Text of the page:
This essay, written as part of a symposium at Washington and Lee Law School entitled Gideon at 50: Reassessing the Right to Counsel, argues that the standard academic dream of expanding the right to counsel to all criminal and major civil cases has proven to be an unattainable mirage. We have been spreading resources too thin, in the process slighting the core cases such as capital and other serious felonies that are the most complex and need the most time and money. Moreover, our legal system is overengineered, making the law too complex and legal services too expensive for the middle class, let alone the poor.
Longer-term solutions need to move in the opposite direction. Rather than expanding Gideon’s ambitions and appetite to civil cases, we must shrink the universe of cases covered by Gideon to preserve its core. That would mean excluding nonjury misdemeanors and perhaps probationary sentences from its ambit, and thinking harder up front about which cases need to be charged and pursued as felonies. Civil procedure could learn from inquisitorial systems, in which judicial officers are more active in leading investigation and discovery and the parties’ lawyers need do less. There may also be ways to loosen the bar’s stranglehold so that paralegals, social workers, and others can automate delivery of legal services for routine cases, just as physician assistants and nurse practitioners are now providing care in routine medical cases.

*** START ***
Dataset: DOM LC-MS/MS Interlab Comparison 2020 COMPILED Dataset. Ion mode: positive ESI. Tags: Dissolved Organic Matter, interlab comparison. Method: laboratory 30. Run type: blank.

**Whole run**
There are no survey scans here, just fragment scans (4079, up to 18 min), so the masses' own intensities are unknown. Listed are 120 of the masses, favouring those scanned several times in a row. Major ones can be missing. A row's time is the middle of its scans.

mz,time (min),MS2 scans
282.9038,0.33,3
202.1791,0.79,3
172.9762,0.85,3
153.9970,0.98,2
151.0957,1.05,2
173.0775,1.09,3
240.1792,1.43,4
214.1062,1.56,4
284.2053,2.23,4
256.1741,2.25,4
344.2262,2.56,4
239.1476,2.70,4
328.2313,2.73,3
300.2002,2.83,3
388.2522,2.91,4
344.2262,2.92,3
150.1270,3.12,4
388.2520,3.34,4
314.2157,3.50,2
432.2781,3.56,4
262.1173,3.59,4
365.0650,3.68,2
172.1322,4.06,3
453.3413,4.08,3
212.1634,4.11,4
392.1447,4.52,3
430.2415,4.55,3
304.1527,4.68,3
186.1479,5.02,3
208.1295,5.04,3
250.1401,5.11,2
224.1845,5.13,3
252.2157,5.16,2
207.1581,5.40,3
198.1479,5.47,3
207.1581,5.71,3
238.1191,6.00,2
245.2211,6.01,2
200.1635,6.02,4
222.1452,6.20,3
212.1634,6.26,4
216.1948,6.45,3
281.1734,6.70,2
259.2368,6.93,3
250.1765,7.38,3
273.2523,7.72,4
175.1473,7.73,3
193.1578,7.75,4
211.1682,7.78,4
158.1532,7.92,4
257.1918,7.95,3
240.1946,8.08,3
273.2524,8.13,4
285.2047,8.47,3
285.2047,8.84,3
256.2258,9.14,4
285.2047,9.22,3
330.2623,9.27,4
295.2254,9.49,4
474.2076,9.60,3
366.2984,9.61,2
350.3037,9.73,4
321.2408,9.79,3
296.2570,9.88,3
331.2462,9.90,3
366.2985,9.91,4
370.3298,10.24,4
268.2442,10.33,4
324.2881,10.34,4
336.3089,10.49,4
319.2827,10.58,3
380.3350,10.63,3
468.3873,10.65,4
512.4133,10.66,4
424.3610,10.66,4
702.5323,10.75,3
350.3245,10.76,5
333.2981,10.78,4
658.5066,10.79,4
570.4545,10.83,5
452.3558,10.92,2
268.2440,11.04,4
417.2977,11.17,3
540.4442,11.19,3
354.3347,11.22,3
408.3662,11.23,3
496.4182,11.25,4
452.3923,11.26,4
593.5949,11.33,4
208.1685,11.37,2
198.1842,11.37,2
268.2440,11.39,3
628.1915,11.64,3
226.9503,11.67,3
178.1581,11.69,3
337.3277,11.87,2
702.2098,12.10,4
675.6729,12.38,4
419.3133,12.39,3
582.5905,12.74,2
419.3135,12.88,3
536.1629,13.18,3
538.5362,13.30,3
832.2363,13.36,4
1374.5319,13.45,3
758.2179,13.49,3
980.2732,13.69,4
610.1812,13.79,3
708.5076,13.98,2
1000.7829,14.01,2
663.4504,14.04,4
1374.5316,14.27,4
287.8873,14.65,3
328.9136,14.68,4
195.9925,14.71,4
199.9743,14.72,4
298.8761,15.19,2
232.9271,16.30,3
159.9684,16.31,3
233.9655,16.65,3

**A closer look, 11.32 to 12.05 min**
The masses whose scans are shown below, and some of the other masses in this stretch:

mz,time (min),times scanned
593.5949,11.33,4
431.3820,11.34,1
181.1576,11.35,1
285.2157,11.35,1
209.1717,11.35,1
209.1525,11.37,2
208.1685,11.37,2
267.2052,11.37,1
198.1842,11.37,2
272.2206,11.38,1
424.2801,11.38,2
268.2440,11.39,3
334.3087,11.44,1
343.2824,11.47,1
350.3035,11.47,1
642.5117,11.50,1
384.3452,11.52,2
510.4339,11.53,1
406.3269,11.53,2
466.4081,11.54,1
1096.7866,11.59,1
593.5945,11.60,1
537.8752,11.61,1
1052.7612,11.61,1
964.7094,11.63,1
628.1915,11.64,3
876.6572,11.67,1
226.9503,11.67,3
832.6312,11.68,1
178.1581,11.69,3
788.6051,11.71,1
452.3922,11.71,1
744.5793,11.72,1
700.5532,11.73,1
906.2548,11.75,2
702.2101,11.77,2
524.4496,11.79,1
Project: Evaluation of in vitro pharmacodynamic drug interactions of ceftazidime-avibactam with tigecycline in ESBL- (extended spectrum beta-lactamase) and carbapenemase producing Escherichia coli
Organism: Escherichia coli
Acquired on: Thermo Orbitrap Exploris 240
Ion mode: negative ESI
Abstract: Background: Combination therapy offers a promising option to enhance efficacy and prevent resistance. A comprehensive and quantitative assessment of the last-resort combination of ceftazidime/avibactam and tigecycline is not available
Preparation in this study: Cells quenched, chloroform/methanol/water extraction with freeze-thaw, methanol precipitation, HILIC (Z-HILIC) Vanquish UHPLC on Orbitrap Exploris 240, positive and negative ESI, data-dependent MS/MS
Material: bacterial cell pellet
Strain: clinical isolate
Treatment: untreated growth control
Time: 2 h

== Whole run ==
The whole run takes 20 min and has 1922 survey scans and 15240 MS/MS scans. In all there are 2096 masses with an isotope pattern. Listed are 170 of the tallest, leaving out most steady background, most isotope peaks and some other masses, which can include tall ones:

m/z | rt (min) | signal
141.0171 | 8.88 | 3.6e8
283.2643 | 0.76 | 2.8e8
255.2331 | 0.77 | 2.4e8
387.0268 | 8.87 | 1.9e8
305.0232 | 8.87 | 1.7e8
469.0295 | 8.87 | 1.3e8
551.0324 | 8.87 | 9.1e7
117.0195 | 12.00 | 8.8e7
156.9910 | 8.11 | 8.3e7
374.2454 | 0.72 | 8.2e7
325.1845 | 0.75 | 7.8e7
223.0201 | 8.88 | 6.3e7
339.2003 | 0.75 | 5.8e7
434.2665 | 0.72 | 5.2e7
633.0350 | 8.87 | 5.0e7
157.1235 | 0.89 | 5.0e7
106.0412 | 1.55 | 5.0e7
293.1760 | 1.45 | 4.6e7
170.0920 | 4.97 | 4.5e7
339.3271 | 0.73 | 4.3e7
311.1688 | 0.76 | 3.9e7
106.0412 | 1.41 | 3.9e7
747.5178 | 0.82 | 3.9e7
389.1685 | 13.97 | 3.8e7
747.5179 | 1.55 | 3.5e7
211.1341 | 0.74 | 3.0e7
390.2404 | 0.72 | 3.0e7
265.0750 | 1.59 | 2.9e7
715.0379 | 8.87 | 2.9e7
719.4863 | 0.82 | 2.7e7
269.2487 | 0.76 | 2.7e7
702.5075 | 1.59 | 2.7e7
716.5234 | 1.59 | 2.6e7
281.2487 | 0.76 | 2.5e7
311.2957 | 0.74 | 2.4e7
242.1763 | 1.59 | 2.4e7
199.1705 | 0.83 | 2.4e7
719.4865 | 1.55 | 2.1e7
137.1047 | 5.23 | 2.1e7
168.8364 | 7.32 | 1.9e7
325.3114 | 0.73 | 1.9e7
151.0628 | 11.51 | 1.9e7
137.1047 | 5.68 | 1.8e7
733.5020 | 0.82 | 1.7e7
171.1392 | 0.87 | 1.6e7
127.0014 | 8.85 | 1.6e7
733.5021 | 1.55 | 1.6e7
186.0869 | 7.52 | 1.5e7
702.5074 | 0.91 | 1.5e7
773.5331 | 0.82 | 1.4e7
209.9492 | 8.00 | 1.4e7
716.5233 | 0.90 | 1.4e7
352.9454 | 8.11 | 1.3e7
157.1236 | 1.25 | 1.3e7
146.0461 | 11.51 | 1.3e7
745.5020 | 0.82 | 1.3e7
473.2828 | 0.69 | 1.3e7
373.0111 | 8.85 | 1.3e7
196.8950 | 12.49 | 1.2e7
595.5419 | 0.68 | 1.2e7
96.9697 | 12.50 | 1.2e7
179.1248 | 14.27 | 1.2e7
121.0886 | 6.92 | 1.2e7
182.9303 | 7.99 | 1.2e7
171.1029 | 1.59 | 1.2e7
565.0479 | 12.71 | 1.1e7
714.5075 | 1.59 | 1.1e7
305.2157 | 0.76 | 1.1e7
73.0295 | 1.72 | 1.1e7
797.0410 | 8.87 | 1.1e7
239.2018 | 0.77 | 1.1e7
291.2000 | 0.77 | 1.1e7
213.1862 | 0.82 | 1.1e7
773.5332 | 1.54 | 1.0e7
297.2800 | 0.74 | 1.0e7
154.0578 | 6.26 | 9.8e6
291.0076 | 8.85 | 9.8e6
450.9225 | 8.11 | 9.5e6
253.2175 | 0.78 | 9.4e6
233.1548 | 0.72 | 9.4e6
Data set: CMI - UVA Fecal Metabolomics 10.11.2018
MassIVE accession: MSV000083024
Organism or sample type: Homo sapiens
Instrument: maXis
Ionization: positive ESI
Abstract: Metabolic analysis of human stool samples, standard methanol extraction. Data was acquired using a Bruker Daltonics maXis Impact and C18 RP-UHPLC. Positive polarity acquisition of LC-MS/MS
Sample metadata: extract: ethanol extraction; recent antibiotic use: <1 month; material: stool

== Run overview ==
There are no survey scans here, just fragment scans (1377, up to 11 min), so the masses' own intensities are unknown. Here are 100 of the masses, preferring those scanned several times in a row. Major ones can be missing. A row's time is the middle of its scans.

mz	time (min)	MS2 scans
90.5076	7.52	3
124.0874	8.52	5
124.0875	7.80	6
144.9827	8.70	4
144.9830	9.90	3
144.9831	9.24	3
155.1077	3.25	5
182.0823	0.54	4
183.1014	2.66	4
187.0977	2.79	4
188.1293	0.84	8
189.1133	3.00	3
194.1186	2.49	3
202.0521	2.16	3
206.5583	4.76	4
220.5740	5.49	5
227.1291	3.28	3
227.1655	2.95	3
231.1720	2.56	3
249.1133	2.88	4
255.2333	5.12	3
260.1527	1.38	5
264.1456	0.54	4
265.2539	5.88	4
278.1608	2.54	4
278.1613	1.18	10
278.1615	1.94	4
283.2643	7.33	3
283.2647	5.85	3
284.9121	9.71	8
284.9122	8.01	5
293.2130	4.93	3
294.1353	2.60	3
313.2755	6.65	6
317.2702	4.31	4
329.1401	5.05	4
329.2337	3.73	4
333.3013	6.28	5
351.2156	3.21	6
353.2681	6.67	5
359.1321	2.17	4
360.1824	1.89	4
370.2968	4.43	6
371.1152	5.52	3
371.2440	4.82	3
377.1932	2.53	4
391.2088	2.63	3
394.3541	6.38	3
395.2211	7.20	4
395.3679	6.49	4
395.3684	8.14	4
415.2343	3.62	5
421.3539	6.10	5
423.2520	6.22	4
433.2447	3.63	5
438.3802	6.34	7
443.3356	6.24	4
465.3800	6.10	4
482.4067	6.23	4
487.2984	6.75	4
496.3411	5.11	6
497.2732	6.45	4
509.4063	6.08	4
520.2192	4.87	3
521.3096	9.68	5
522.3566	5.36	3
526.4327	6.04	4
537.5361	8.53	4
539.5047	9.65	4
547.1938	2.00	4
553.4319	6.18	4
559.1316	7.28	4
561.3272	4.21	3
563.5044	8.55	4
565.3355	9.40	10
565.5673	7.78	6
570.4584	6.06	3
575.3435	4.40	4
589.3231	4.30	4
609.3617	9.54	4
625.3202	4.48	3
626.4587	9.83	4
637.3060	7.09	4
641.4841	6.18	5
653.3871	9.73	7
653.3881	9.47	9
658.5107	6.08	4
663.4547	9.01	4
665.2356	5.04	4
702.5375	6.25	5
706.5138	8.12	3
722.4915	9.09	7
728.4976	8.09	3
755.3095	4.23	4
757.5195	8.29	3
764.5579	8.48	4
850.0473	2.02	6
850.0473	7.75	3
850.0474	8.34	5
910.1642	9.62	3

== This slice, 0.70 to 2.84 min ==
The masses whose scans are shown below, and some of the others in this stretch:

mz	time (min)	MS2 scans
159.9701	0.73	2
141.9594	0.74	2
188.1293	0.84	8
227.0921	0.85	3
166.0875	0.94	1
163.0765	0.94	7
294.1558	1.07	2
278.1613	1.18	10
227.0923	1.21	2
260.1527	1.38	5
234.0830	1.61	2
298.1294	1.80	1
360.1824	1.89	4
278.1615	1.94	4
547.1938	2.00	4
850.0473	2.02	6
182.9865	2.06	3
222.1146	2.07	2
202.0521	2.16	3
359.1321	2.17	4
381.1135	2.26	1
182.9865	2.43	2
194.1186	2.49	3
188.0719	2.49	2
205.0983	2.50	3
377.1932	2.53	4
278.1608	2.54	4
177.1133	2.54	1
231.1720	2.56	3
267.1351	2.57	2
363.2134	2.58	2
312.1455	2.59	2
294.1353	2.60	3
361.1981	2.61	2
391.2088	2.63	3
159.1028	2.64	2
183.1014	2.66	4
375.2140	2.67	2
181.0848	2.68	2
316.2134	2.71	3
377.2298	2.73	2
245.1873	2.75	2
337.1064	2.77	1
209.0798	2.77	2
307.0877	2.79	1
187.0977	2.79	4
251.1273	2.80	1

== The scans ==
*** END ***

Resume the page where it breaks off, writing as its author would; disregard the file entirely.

In short, Gideon can work in the real world only if lawyers drop their grandest ambitions for lawyerizing the whole world and instead step back to make lawyers less necessary in the first place. The goal should be to concentrate lawyers’ efforts on providing quality legal services in the highest-stakes cases where they are needed most. Quality and support matter more than quantity alone.
Bibas, Stephanos, "Shrinking Gideon and Expanding Alternatives to Lawyers" (2013). Faculty Scholarship. 461.